The shameful inequity, felt by thousands of Iowa's public school students, will end if the Iowa House follows the Senate's lead.
Equal footing would take a decade, under the legislation passed unanimously Thursday in the state Senate. The initial bumps of $5 and $10 per-year wouldn't amount to much in districts such as Davenport Community Schools, which now receives more than $170 less per-pupil each year in state aid. That districts annually misses out on $2.7 million thanks to the state's unjust funding model.
But SF 455, sponsored by Education Committee Chairwoman Amy Sinclair, R-Allerton, is the best hope for Iowa students who just happen to live in a community granted second-class status four decades ago. It would pump more than $200 million into districts that, for too long, have been treated unfairly.
Reaching that milestone requires the House, like the Senate, vote for equity in how Iowa funds its schools.
The number of school districts receiving maximum state aid would more than double, from 162 in 2017 to 333 in 2027, according to analysis by Iowa's Legislative Fiscal Bureau. Tens of thousands of Iowans, in districts such as North Scott and Maquoketa, would enjoy smaller classes and bolstered programming. They'd finally get a fair shot.
Sen. Roby Smith did yeomen's work in the upper house. His consistent argument against structural inequity has amplified Tate's cause. He's championed the the long-term fix now moving through the Senate.
Yet Smith's short-term bandage, meant to bridge the gap during SF 455's 10-year rollout, stalled in committee. A budget bill -- it would permit districts to spend down an additional 5 percent of rainy day funds -- Smith now intends to reintroduce it in the Ways and Means Committee. We urge Ways and Means Chairman Randy Feenstra, R-Hull, to embrace Smith's bill and shepherd it to the floor.
But it's the House that gets the final say on the equity bill itself.
SF 455 could face a rougher road in the more conservative House. The bill does, after all, have budgetary implications. And Republican lawmakers are just itching for a tax cut in the near future. It's imperative that Republican Reps. Gary Mohr, Bettendorf, and Ross Paustian, Walcott, forcefully push the overall fix, if and when it moves out of the Senate. They should do the same for Smith's short-term fix, should the senator's end-run on the funnel prove successful. To Paustian's credit, he's at least acknowledged the problem in past years. SF 455 could represent an opportunity to show that his heart is in it. Vocal support from both Paustian and Mohr would provide the legislation a significant boost. Bipartisan, regional support from House Democrats Phyllis Thede, Bettendorf, and Cindy Winckler, Davenport, would be a political boon.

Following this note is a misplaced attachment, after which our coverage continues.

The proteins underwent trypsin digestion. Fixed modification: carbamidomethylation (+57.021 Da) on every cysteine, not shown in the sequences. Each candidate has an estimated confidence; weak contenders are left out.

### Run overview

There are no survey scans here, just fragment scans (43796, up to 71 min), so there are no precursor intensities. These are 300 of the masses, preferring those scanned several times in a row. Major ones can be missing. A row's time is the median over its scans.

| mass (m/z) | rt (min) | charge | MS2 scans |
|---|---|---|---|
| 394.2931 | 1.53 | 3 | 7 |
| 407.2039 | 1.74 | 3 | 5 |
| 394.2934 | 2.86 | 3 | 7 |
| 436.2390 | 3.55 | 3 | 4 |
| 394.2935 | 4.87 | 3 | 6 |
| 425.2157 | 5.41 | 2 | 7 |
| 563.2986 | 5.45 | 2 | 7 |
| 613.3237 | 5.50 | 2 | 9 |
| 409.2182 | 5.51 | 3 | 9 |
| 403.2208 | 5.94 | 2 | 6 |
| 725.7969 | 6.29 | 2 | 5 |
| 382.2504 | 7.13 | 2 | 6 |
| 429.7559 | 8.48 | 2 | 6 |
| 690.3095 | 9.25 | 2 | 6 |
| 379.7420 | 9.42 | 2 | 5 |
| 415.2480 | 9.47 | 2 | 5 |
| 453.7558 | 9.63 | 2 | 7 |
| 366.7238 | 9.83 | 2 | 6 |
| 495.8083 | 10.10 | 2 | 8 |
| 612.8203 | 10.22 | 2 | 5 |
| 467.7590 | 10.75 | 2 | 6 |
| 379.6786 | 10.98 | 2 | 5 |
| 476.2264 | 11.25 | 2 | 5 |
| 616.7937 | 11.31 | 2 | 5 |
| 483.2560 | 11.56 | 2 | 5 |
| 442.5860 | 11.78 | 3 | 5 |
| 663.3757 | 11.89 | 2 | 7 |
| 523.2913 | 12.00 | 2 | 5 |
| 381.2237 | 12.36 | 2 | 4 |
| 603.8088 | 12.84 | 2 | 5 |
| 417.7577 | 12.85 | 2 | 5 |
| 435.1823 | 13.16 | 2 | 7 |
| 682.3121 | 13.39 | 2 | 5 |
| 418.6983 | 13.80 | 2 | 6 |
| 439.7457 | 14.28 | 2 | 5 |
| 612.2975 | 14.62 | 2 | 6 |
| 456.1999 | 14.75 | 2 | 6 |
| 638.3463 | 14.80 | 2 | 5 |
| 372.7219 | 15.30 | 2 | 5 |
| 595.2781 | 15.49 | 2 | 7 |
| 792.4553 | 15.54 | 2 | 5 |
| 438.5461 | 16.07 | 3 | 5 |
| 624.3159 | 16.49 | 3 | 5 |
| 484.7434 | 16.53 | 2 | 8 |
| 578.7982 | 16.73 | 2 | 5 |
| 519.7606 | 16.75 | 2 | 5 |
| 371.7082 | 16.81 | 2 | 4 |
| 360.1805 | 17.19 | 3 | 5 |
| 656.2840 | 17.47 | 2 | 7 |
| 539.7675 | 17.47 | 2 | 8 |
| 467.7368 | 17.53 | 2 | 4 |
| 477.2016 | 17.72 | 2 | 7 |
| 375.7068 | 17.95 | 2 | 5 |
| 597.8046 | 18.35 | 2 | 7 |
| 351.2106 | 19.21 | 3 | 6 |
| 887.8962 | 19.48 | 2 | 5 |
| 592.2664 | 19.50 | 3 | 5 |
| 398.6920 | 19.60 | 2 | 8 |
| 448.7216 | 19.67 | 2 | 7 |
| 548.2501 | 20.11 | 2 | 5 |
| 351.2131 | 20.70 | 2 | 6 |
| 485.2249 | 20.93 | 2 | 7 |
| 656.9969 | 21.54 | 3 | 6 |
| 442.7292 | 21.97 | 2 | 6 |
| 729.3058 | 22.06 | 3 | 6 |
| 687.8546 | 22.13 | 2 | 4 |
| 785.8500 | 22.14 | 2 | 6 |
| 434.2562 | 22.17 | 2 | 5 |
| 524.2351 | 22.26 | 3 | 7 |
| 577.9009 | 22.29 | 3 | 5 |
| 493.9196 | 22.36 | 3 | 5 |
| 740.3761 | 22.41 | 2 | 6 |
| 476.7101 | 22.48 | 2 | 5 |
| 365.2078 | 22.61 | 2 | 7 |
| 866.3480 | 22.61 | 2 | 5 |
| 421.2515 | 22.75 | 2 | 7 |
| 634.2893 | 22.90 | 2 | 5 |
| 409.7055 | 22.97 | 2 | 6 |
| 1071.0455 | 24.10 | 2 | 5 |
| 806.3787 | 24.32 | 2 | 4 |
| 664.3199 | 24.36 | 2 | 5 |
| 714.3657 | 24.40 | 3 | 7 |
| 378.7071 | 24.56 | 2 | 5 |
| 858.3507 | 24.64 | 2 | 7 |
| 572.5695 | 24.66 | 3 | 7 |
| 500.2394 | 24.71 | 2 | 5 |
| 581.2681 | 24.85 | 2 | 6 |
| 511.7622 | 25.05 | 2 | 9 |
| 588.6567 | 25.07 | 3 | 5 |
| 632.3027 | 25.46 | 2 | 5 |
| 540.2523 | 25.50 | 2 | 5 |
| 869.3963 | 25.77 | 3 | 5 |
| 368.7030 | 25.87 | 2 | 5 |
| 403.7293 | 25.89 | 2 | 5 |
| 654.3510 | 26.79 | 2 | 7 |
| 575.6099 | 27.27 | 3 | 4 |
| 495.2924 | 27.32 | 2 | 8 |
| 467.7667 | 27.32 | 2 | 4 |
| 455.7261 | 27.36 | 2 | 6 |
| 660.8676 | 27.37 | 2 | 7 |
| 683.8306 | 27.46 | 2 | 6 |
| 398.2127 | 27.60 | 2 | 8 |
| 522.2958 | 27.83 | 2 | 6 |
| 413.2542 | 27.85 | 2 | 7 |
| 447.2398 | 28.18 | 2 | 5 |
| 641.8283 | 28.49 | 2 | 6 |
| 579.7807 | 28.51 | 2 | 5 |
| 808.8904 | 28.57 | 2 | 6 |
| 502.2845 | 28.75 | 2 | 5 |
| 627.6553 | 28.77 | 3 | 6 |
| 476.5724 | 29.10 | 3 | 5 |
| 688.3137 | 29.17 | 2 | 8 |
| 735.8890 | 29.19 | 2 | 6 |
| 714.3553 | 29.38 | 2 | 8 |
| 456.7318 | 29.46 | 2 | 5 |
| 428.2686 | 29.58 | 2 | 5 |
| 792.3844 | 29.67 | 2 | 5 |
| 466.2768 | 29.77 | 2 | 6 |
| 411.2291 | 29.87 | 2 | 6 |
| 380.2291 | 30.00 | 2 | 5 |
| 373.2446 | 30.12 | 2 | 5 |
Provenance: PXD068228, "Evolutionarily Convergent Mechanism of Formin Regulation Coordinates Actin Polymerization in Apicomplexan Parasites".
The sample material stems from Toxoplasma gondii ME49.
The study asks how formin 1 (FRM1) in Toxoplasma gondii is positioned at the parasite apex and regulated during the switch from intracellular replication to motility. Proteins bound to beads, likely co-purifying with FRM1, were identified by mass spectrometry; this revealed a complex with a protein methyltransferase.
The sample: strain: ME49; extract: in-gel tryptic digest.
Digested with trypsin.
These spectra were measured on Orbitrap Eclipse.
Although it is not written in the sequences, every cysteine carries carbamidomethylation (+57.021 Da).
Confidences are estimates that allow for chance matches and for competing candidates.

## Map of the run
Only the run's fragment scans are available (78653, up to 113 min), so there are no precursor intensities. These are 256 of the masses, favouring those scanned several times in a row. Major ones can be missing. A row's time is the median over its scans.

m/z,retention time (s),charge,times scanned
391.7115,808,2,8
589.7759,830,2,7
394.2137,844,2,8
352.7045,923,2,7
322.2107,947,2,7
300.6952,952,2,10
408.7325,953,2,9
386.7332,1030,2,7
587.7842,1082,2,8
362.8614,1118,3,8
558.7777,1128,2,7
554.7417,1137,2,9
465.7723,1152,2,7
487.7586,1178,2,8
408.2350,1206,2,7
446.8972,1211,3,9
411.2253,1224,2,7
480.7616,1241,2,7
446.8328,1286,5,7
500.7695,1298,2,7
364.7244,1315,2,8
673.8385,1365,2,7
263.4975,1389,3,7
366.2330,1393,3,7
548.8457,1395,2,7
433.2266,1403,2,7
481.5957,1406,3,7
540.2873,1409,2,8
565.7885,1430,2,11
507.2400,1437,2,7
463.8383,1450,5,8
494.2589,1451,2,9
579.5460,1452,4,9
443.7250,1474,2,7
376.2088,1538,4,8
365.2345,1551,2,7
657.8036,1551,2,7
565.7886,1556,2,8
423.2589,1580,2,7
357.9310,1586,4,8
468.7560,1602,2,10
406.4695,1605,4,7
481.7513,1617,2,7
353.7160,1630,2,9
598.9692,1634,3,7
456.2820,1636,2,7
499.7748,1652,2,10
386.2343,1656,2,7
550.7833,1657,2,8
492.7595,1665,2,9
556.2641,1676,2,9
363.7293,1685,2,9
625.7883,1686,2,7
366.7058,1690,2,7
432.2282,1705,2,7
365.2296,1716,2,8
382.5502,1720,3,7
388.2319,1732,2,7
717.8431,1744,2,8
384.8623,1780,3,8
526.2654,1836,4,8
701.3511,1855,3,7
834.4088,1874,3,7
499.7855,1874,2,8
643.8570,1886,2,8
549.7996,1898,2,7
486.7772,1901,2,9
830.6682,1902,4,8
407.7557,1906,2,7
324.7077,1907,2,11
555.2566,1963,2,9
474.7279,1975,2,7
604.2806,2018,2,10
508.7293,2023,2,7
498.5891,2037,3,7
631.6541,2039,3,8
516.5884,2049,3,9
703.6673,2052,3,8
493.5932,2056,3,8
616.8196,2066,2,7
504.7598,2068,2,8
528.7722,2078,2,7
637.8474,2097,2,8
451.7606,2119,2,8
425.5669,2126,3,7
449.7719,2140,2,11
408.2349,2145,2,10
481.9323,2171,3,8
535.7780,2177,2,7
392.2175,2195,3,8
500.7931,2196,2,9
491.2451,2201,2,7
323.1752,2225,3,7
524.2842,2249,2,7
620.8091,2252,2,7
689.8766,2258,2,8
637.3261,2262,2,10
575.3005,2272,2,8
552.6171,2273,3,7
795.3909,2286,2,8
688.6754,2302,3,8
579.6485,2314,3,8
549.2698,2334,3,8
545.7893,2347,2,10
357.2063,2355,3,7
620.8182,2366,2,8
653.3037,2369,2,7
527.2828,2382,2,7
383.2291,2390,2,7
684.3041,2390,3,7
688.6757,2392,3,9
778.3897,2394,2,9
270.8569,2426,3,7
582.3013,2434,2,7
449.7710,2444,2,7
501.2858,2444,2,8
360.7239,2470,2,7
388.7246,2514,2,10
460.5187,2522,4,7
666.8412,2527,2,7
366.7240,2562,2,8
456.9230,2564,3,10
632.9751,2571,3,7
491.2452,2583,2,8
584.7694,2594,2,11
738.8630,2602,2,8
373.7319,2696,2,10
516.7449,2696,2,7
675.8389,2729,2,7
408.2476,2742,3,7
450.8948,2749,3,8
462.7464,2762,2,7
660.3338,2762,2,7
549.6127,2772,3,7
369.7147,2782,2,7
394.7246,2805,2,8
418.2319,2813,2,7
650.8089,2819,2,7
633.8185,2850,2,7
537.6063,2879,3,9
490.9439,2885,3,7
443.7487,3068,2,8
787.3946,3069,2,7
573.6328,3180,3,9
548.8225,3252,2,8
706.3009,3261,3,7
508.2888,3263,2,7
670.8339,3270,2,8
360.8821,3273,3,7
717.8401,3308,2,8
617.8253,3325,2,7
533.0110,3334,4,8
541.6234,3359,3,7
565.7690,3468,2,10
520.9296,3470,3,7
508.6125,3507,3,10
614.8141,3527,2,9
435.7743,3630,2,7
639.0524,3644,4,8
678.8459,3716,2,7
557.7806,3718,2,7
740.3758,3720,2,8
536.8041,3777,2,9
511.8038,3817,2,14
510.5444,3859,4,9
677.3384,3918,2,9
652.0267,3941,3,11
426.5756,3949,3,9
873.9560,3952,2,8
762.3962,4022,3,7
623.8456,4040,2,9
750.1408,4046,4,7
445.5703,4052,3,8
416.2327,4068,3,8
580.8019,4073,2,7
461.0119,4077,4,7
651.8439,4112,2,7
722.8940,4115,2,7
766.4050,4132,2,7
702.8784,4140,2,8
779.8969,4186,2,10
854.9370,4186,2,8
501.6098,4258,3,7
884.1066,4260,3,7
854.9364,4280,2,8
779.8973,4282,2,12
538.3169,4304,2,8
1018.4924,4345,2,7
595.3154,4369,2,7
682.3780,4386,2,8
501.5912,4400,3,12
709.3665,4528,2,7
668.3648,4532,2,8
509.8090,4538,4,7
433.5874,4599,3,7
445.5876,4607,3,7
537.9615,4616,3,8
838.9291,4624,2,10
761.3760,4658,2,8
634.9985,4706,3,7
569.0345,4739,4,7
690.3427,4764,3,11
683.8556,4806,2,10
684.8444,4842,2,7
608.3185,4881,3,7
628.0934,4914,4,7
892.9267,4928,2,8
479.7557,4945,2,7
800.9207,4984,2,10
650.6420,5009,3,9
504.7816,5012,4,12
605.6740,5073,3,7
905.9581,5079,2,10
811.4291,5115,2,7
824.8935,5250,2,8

Davenport Superintendent Art Tate put his career on the line for the cause. He's now under state investigation because, after years of gripes, Tate wouldn't be ignored any longer. He stripped the money out of his surplus so Davenport's students could, for one short year, experience equal treatment. In so doing, he violated state law.
What's legal and what's moral aren't always one and the same. Iowa Department of Education should immediately drop its investigation of Tate, should the legislation become law.
SF 455 isn't ideal. It would take a decade for full implementation. It would face numerous new Legislatures, all who could, in a tight year, decide to kill it. It requires stop-gaps that, as of now, are on life support in the Senate.
But the enactment of SF 455 would be an official rejection of structural inequity that treated some students as steerage for far too long.